We know that sometimes you may buy skeins of Koigu, planning a beautiful project to make, full well meaning to make it that very night, but something comes up and that skein gets hidden in your yarn stash for many moons. Months later, your crafty hands start to itch again and your Koigu finally gets pulled back out for a new idea! You then realize you need to order more of that colourway of yarn and you're not sure exactly what those letters and numbers mean on the label...
It's very simple and we're here to help!
All 9 of our bases of yarn here at Koigu have a different name that gets represented by a letter at the beginning of its color code on its label:
- P : short for KPPPM the Koigu Painter's Palette Premium fingering weight 100% merino
- K : short for Kersti the DK weight 100% merino
- L : short for Lace 100% merino
- S : short for Sparkle fingering weight 94% merino 6% lurex
- M : short for Mori fingering weight 50% merino 50% silk
- C : short for Chelsea Aran weight 100% merino
- O : short for Othello chunky weight 100% merino
- KS : short for Karmen (Silk) DK weight 100% silk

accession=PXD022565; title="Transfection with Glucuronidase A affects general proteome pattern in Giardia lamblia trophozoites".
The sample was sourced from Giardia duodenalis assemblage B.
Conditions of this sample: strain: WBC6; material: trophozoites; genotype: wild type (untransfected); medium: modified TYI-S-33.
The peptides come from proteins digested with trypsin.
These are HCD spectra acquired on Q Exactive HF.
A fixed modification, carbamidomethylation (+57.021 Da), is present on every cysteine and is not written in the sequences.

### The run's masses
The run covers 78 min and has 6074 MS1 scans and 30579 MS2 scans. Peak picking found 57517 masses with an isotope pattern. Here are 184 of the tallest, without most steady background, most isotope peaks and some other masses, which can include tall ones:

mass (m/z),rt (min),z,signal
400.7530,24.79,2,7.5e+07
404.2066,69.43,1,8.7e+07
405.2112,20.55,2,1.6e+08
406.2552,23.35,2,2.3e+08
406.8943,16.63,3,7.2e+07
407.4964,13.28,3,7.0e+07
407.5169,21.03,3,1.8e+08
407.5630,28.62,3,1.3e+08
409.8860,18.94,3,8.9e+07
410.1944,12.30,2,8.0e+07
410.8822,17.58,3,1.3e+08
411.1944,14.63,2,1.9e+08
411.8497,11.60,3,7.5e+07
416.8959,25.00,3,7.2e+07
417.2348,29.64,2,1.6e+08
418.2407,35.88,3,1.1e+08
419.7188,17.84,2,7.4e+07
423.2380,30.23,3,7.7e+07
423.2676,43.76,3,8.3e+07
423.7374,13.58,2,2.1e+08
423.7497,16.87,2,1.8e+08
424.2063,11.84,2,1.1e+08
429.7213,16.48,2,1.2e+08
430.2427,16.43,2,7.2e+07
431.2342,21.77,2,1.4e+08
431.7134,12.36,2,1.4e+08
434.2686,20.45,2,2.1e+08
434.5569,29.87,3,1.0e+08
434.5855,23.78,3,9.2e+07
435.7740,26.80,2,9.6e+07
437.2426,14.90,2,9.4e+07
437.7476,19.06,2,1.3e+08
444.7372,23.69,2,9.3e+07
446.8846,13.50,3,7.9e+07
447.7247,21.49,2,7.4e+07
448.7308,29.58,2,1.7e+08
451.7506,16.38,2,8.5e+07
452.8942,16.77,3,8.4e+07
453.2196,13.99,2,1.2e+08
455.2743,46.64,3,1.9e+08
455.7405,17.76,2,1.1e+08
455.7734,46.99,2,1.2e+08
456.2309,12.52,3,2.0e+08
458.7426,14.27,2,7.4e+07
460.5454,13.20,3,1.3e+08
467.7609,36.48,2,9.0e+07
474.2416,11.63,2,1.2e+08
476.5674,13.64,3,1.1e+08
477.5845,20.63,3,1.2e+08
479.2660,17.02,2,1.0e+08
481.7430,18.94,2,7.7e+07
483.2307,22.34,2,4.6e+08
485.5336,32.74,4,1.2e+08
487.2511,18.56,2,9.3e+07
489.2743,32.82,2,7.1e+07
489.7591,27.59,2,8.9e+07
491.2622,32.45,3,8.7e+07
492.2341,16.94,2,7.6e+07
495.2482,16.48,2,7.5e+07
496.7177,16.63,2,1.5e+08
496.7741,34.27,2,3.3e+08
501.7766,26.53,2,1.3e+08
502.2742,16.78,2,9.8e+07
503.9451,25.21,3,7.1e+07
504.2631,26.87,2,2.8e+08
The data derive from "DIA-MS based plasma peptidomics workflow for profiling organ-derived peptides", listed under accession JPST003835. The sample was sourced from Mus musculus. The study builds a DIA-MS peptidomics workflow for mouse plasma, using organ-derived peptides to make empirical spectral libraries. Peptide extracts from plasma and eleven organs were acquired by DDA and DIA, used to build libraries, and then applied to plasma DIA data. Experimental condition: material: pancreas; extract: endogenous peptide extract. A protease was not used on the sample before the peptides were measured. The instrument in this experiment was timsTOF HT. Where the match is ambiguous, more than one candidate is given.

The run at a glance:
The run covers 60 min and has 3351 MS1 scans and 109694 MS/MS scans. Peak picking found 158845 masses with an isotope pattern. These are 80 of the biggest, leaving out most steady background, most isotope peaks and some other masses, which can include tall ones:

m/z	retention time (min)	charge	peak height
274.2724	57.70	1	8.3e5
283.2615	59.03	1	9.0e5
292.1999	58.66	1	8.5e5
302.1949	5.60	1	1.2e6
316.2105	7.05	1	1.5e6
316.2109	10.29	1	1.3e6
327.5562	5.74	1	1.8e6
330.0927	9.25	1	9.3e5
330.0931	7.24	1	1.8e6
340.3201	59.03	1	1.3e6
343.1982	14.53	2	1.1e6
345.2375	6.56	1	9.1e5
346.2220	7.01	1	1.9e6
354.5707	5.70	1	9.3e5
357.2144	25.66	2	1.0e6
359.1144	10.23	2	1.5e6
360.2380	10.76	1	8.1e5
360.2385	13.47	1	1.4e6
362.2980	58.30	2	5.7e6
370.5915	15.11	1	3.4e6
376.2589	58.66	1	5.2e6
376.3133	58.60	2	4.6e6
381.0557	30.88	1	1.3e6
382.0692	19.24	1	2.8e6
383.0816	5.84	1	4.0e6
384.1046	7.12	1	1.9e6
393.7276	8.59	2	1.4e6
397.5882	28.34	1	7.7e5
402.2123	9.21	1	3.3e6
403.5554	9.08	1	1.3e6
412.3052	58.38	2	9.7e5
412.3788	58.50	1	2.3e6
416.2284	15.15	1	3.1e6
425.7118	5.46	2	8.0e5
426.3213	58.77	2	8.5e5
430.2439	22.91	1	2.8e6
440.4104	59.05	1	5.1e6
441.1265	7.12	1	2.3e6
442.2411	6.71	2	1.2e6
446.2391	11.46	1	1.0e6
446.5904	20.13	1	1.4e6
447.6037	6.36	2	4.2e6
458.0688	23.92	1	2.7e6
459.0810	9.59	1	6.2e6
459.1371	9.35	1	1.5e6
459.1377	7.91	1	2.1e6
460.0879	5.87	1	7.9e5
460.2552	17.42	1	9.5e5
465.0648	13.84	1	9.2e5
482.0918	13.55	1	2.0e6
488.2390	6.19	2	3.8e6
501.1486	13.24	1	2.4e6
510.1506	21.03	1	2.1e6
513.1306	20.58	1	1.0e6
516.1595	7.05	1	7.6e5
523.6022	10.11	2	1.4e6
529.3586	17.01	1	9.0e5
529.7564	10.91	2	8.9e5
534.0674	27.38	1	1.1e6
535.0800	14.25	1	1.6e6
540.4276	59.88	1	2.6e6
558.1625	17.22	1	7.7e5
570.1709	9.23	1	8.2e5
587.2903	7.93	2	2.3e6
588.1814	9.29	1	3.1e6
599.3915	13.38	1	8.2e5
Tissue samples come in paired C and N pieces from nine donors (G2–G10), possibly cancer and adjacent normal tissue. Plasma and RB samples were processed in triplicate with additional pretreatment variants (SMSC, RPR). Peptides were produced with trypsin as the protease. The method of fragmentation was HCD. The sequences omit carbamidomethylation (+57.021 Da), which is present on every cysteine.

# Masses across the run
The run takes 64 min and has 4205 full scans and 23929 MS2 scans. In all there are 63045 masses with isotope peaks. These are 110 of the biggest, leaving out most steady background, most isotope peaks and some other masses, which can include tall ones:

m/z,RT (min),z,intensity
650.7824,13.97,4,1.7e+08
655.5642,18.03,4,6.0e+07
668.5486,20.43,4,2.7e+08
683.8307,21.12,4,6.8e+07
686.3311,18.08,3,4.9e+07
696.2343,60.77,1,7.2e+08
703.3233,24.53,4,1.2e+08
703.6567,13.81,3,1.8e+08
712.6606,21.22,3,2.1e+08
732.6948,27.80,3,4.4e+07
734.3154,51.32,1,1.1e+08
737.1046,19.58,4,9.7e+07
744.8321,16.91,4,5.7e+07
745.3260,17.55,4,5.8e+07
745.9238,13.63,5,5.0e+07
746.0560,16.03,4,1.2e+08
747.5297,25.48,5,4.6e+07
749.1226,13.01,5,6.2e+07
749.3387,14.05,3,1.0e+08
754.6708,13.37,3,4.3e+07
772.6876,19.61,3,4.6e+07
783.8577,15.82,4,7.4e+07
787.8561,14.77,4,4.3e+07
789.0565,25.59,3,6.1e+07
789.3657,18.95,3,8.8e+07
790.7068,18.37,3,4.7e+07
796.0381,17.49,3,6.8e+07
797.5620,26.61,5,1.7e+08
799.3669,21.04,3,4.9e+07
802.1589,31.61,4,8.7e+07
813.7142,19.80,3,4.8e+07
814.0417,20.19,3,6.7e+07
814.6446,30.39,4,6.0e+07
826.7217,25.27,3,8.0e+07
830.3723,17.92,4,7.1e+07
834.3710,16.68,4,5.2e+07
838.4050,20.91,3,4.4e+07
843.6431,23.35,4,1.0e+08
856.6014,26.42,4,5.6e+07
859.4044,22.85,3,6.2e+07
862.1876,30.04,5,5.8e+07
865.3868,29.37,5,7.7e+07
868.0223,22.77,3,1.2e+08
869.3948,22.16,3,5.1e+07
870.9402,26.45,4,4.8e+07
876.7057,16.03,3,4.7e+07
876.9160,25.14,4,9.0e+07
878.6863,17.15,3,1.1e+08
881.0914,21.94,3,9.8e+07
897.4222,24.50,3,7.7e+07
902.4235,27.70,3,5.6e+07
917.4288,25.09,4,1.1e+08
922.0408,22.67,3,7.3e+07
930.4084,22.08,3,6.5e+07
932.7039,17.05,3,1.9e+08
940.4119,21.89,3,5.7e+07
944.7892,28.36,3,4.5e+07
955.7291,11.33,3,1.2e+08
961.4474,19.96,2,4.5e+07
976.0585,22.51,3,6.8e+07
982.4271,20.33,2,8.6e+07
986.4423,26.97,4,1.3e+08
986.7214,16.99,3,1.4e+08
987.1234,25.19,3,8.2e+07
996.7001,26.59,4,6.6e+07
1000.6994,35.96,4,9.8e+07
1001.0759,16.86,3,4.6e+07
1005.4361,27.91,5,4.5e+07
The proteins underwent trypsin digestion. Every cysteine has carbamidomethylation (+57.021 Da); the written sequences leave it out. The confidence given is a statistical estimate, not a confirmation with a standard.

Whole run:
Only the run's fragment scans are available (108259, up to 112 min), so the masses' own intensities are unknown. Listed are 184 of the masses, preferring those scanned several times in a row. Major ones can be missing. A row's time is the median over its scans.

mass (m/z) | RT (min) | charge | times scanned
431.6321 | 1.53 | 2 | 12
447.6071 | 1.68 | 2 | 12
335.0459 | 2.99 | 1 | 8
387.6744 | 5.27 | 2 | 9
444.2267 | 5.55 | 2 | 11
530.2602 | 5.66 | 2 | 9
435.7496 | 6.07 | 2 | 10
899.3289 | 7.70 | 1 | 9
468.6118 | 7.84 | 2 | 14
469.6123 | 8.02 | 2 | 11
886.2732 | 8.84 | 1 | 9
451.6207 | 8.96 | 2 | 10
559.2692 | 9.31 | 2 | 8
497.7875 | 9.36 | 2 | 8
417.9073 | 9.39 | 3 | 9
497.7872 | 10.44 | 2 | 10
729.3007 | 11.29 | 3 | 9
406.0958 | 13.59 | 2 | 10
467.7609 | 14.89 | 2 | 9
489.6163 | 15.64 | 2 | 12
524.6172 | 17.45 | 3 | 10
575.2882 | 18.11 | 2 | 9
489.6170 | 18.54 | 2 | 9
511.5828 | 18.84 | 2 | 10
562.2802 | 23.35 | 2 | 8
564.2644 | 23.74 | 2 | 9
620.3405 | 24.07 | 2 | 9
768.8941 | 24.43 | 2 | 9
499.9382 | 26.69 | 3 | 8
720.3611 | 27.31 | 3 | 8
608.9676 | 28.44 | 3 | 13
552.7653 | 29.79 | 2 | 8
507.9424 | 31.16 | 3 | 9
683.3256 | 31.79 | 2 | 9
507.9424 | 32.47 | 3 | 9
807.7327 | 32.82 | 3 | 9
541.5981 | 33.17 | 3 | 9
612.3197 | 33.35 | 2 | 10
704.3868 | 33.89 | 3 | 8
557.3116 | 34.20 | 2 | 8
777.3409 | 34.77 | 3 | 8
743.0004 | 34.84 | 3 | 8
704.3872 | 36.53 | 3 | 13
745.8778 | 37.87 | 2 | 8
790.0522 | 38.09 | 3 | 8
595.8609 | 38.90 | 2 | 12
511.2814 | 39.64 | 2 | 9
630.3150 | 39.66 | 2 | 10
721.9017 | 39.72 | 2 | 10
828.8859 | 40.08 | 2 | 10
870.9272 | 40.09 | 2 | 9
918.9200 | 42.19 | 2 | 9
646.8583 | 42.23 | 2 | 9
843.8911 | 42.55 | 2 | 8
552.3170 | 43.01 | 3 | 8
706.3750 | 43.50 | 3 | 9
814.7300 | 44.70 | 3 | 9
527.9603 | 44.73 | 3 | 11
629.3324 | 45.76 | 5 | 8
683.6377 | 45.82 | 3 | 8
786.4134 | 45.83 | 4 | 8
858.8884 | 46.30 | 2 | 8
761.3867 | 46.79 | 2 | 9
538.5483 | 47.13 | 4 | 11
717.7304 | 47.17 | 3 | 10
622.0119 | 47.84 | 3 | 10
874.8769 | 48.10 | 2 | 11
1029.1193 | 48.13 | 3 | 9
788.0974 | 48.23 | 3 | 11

- E : short for Emmi DK weight 75% merino 25% cashmere
- any number that has no letter in front of it is a solid colour of KPPPM called KPM (simply Koigu Premium Merino)
The first number after the letter is your colour:
- 00s : slate series
- 100s : rainbow
- 200s : pinks
- 300s : browns blacks
- 400s : blues greens purples
- 500s : greens golds olives
- 600s : reds rusts golds
- 700s : stipples/speckles
- 800s : saturated colours
- 900s : unspecific
- 1000s : solids
- 999s : off colours or one-time dye lots
Second number or number after dash is your dye lot number:
- we hand dye and hand paint all of our yarns so knowing the dye-lot number will help you get as close as possible but you may not get exactly the same colour
This means you should always make sure you buy enough for your project, especially if you have large sections of a single colour! Maybe buy a little extra of that same dye lot while at store to get the best results.
And there you have it! Not too tricky after all once you know the basics!